If nature doesn’t take your breath away regularly, you may not be paying close enough attention. Every time I go to a farmers market–usually several times a week–I am dazzled and never more so than Saturday in Petaluma.
Although there were a couple of clues that winter is approaching–there was a lot of winter squash and, when I arrived, Santa Claus was talking with a vendor–summer’s harvest was colorfully abundant, apparently unscathed by last week’s rain and cold snap. I was wrong when I suggested tomato season was just about over for the year; there is still plenty of time for tomato salads, fresh salsa, tomato pie, and several more BLTs.
As always, vendors of produce and grass-fed meats are organized along Fourth St., making it easy for the shopper to take in the scope of what is available, which I usually do before making my purchases. Vendors of cut flowers and prepared foods, including Carson’s Catch smoked salmon, are on the lawn opposite and along the southern portion of E Street, too, where I was thrilled to spot a <<ital>> traditional <<ital>> taco truck.
One of the most popular vendors at this market is Petaluma Bounty Farm, which has a very diverse harvest that includes strawberries, raspberries, melons, lettuce, salad mix, rainbow chard, kale, cucumbers, carrots, beets, cauliflower, Padrons, sweet peppers, summer squash and fresh flowers.
Soda Rock Farm of Alexander Valley has a gorgeous selection of delicious tomatoes in every color, from pale yellow, gold and striped green to every shade of pink, orange and red. The farm still has basil, plenty of lemon cucumber and a great array of chiles, including Padrons, bells and other sweet peppers.
The Patch has plenty of tomatoes, too, and likely will through the end of November. The Sonoma farm also has figs, basil, onions, zucchini, several types of winter squash, eggplant, green beans, potatoes, Nantes carrots and sweet peppers.
Hector Alvarez currently has a lot more than his popular honey. He’s harvesting onions, several kinds of cucumbers, tomatillos, melons, summer squash, sweet and hot peppers, tomatoes and potatoes. Let Us Farm, which is usually snuggled up next to Hector’s stand, counts tomatoes, basil, cauliflower, onions, summer squash and greens among its current offerings.
Laguna Farms of Sebastopol, which always has a very precise display, with individual items displayed in low baskets, has tiny summer squash, small zucchini, colorful sweet peppers, little turnips, little lemon cucumbers, red beets, pert green onions, red kale, fennel, carrots, collard greens, cilantro, Italian parsley and several types of heirloom tomatoes.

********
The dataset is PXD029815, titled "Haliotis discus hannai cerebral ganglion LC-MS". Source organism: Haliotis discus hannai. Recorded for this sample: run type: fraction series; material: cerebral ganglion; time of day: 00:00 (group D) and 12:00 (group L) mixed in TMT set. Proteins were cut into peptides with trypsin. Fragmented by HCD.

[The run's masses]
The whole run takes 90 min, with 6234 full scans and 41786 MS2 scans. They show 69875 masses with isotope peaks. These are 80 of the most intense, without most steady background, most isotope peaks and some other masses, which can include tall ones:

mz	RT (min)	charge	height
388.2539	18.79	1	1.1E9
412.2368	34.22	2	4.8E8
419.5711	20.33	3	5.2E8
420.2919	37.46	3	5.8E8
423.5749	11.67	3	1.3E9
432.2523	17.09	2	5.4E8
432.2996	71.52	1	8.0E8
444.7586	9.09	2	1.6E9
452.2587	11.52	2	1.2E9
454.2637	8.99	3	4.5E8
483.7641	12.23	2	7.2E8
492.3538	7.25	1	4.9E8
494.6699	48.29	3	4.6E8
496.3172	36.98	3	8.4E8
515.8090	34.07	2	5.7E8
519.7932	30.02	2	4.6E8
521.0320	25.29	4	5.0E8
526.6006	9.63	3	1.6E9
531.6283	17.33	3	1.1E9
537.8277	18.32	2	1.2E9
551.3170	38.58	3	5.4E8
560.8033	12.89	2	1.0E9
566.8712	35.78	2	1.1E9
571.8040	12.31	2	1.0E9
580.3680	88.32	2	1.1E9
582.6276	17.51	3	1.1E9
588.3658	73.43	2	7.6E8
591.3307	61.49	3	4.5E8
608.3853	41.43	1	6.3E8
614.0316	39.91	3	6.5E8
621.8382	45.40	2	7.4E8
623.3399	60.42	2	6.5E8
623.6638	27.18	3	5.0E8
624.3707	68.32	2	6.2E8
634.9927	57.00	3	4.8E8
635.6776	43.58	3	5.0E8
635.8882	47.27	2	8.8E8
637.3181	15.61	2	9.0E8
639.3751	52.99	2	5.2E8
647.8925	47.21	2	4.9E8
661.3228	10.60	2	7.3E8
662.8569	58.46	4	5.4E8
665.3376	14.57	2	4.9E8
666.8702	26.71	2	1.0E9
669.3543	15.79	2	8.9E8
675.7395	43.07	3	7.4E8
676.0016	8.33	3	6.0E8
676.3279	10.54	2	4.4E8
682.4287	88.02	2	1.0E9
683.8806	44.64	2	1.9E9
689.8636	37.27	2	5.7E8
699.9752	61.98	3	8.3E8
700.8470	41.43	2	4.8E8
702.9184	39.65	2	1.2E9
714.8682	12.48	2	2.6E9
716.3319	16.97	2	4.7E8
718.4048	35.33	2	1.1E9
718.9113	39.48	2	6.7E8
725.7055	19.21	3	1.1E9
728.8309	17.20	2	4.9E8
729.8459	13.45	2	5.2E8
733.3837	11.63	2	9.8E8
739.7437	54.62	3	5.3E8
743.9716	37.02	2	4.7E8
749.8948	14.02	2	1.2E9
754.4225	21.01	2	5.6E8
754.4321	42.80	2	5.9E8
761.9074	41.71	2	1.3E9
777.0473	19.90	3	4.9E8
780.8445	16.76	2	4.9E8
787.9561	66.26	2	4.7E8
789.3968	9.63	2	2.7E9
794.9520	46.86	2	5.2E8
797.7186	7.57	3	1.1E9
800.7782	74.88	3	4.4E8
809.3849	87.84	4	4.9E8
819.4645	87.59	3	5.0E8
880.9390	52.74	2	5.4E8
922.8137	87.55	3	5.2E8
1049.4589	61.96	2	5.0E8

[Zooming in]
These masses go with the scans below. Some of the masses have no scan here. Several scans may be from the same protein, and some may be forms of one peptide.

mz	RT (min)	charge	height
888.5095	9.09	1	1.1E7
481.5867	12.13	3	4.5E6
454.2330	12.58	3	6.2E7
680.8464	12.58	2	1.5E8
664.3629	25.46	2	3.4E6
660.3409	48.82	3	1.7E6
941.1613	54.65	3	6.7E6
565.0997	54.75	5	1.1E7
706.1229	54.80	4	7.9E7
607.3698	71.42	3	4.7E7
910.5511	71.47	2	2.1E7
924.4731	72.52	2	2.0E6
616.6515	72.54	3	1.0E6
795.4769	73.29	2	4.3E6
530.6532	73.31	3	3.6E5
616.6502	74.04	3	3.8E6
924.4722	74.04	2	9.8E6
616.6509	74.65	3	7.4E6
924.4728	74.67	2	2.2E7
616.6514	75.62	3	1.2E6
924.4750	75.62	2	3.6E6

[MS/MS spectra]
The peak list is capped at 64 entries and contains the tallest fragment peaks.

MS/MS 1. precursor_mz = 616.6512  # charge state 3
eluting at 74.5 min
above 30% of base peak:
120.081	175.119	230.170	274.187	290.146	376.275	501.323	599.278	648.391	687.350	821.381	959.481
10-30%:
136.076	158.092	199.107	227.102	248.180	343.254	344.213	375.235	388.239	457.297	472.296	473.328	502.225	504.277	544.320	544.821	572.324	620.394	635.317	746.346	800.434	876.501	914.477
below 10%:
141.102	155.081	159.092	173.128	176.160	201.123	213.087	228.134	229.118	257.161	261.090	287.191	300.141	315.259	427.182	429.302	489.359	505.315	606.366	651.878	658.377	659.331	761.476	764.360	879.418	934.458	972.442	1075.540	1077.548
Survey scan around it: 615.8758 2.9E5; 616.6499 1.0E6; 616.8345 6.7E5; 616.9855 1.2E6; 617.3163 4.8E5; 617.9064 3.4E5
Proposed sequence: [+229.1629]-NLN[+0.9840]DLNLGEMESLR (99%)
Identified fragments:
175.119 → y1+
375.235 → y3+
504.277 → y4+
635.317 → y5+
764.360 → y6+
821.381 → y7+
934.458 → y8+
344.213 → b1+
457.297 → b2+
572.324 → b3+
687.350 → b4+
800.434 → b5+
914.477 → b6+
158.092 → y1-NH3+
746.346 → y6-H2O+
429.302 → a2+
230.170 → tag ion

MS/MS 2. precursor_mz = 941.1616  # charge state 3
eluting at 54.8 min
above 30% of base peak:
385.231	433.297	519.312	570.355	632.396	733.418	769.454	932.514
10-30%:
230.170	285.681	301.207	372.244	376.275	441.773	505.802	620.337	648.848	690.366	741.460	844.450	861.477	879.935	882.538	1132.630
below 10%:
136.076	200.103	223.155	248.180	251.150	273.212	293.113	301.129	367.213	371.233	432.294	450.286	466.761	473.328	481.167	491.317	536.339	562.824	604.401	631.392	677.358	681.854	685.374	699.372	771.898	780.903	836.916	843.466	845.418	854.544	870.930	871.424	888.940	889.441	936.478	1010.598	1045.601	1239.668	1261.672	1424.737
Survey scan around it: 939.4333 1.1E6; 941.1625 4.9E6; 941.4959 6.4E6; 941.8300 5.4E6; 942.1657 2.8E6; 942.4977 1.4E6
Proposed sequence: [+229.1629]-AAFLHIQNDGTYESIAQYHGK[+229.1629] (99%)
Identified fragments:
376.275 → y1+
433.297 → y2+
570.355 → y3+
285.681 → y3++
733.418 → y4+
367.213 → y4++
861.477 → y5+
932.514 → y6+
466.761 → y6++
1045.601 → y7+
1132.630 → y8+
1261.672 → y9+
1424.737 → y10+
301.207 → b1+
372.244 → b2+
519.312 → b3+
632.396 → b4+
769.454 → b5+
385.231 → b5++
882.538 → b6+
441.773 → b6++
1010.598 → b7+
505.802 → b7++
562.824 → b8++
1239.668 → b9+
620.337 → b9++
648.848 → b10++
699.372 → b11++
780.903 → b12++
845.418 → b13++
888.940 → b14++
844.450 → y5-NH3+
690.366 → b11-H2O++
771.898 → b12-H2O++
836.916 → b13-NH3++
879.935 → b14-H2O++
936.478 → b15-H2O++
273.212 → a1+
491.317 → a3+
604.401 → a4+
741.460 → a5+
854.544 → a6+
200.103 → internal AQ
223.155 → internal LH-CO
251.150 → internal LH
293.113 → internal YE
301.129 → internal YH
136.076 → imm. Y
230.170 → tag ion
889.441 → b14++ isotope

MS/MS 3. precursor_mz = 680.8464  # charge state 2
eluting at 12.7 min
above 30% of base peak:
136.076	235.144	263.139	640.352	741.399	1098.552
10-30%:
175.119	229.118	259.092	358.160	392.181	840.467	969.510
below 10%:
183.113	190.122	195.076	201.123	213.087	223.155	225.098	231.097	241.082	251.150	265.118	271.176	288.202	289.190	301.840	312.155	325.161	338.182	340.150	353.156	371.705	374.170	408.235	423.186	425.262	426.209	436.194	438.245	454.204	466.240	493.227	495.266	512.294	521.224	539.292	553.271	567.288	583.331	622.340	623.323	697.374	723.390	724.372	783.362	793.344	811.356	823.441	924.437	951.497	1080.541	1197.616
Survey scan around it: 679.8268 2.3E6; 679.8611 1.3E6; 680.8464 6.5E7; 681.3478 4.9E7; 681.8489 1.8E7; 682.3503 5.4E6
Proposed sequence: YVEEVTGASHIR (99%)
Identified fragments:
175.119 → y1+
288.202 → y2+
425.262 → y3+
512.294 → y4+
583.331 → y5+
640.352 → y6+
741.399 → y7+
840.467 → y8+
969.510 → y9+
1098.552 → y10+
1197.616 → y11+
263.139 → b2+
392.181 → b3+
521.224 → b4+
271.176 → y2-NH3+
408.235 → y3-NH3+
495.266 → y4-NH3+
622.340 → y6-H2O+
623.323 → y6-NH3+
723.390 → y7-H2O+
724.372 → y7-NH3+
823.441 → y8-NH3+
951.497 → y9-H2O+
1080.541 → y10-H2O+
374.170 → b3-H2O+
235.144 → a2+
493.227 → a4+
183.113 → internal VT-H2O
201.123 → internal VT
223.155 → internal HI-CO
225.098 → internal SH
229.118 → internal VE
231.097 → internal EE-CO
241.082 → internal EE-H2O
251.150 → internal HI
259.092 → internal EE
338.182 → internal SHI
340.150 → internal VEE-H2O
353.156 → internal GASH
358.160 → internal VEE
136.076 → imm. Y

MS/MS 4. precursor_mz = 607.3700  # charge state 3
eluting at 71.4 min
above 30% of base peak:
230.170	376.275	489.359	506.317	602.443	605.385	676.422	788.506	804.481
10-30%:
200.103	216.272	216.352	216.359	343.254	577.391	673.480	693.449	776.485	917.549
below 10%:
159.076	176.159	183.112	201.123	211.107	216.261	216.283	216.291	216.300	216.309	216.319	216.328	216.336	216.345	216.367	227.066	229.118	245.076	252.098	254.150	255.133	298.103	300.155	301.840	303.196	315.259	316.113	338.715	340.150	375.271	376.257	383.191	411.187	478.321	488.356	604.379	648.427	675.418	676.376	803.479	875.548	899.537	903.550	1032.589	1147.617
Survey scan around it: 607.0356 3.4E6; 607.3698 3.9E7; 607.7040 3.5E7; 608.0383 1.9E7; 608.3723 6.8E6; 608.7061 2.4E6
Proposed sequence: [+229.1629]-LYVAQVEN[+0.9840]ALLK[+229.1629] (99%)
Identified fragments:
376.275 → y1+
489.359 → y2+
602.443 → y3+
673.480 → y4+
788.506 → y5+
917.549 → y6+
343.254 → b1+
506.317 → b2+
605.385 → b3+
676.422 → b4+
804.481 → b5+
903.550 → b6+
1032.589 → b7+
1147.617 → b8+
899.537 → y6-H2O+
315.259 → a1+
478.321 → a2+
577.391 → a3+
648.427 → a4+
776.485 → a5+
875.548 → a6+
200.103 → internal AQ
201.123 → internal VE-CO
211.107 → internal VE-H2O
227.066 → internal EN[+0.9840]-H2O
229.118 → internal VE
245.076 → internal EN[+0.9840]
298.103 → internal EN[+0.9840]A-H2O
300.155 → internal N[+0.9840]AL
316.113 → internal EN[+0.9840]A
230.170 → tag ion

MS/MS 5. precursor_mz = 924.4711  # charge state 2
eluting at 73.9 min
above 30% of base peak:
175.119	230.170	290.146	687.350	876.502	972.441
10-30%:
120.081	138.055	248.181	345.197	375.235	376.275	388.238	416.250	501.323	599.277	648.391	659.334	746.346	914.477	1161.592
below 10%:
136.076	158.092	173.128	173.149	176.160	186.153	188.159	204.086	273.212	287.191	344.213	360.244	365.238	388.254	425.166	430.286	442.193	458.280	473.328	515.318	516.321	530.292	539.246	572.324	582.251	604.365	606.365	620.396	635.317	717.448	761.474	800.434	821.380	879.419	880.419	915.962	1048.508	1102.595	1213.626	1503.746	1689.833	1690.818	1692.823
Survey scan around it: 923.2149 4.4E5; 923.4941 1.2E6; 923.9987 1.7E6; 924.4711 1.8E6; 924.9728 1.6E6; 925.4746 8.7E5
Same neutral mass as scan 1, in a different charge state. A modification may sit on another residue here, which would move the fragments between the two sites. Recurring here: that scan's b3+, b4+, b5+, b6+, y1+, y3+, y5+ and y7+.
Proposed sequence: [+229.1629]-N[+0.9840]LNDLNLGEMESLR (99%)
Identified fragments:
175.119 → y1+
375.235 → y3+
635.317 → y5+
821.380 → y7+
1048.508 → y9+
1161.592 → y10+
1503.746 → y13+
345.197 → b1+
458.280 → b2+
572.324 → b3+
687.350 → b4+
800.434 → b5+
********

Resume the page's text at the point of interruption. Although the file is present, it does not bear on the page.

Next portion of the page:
Ortiz Farm of Santa Rosa also has several types of summer squash, a great selection of greens–kale, chard and chard among them–lettuces, cucumbers, radishes, cilantro, parsley, mint, eggplant, sweet peppers, beets, broccoli, corn, potatoes, cherry tomatoes, Roma tomatoes, slicing tomatoes, tomatillos and jalapenos, along with gorgeous flowers. Ortiz also still has squash blossoms.
Bloomfield Farms is one of the only vendors with spinach and also has nice broccoli, red beets, fat golden beets, a good variety of greens, summer squash, red onions and winter squash.
Anderson Organic Vegetables wins the prize, once again, for best hidden harvest. Although they have a fairly large selection of vegetables, you see almost nothing. Everything is kept cool in large white coolers. A sign on the back of a truck is the only visual cue to what you’ll find if you open the coolers’ lids. There’s beets, carrots, chard, spring onions, bell peppers, lettuce, squash, broccoli, green beans, cauliflowers, basil, eggplant, potatoes, cucumbers, bok choy and more.
Vikki Medium Straub’s GVM Farm has a diverse harvest and diverse signage, more than I’ve seen at any vendor’s stall. If you can, take the time to read the signs, which are informative and, often, amusing. One sign encourages customers to sign up for lamb now; it will be ready next fall. GVM farm has pumpkins, onions, summer squash, eggs, tomatoes, melons, cucumbers and winter squash.
Well-Being Farm of Occidental attends this market, with enoki, white trumpet, abalone, shiitake and maitake among its current harvest.
Several vendors have late-season stone fruit and grapes, another has dried fruits, including dried plums and some specialize in apples, like Olympia’s Orchard of Two Rock. Olympia’s grows more than 50 varieties of apples and had several, including the uniquely-shaped Yellow Bellflower and the diminutive Wickson, at the market.
Tolay Twisted Farms, located within Tolay Lake Regional Park, has several types of beautiful pumpkins, including Cinderella and Fairytale. The farm has winter squash, corn and baby pumpkins, as well.
When it comes to meats and fish, Swallow Valley Farm has beef and lamb, Tara Firma has beef, lamb, chicken and pork and Carson’s Catch has fresh and smoked salmon. Bread is from Panorama, there are two honey vendors, two olive oils and a selection of prepared foods.
The Petaluma Farmers Market is well attended, not only by locals shopping for fresh produce but also by community members of all ages. Some come to play in the park, some come for the crafts vendors, some for the camaraderie. Last week, the park was filled with dozens of people of all ages sporting facial hair–some real, some attached, some drawn on–for the annual Whiskerino contest.
In a couple of weeks–on October 22–there will be an opportunity to make sugar skulls, a traditional part of El Dia de los Muertos and on October 29, there will be a Halloween parade, which always draws a huge number of participants.
The market’s final day of the season is November 19.
The Petaluma farmers market takes place on Saturday from 2 to 5:30 p.m. in Walnut Park, at the corner of Petaluma Blvd. S. and D Street.
Erica Burns-Gorman is the manager of the market.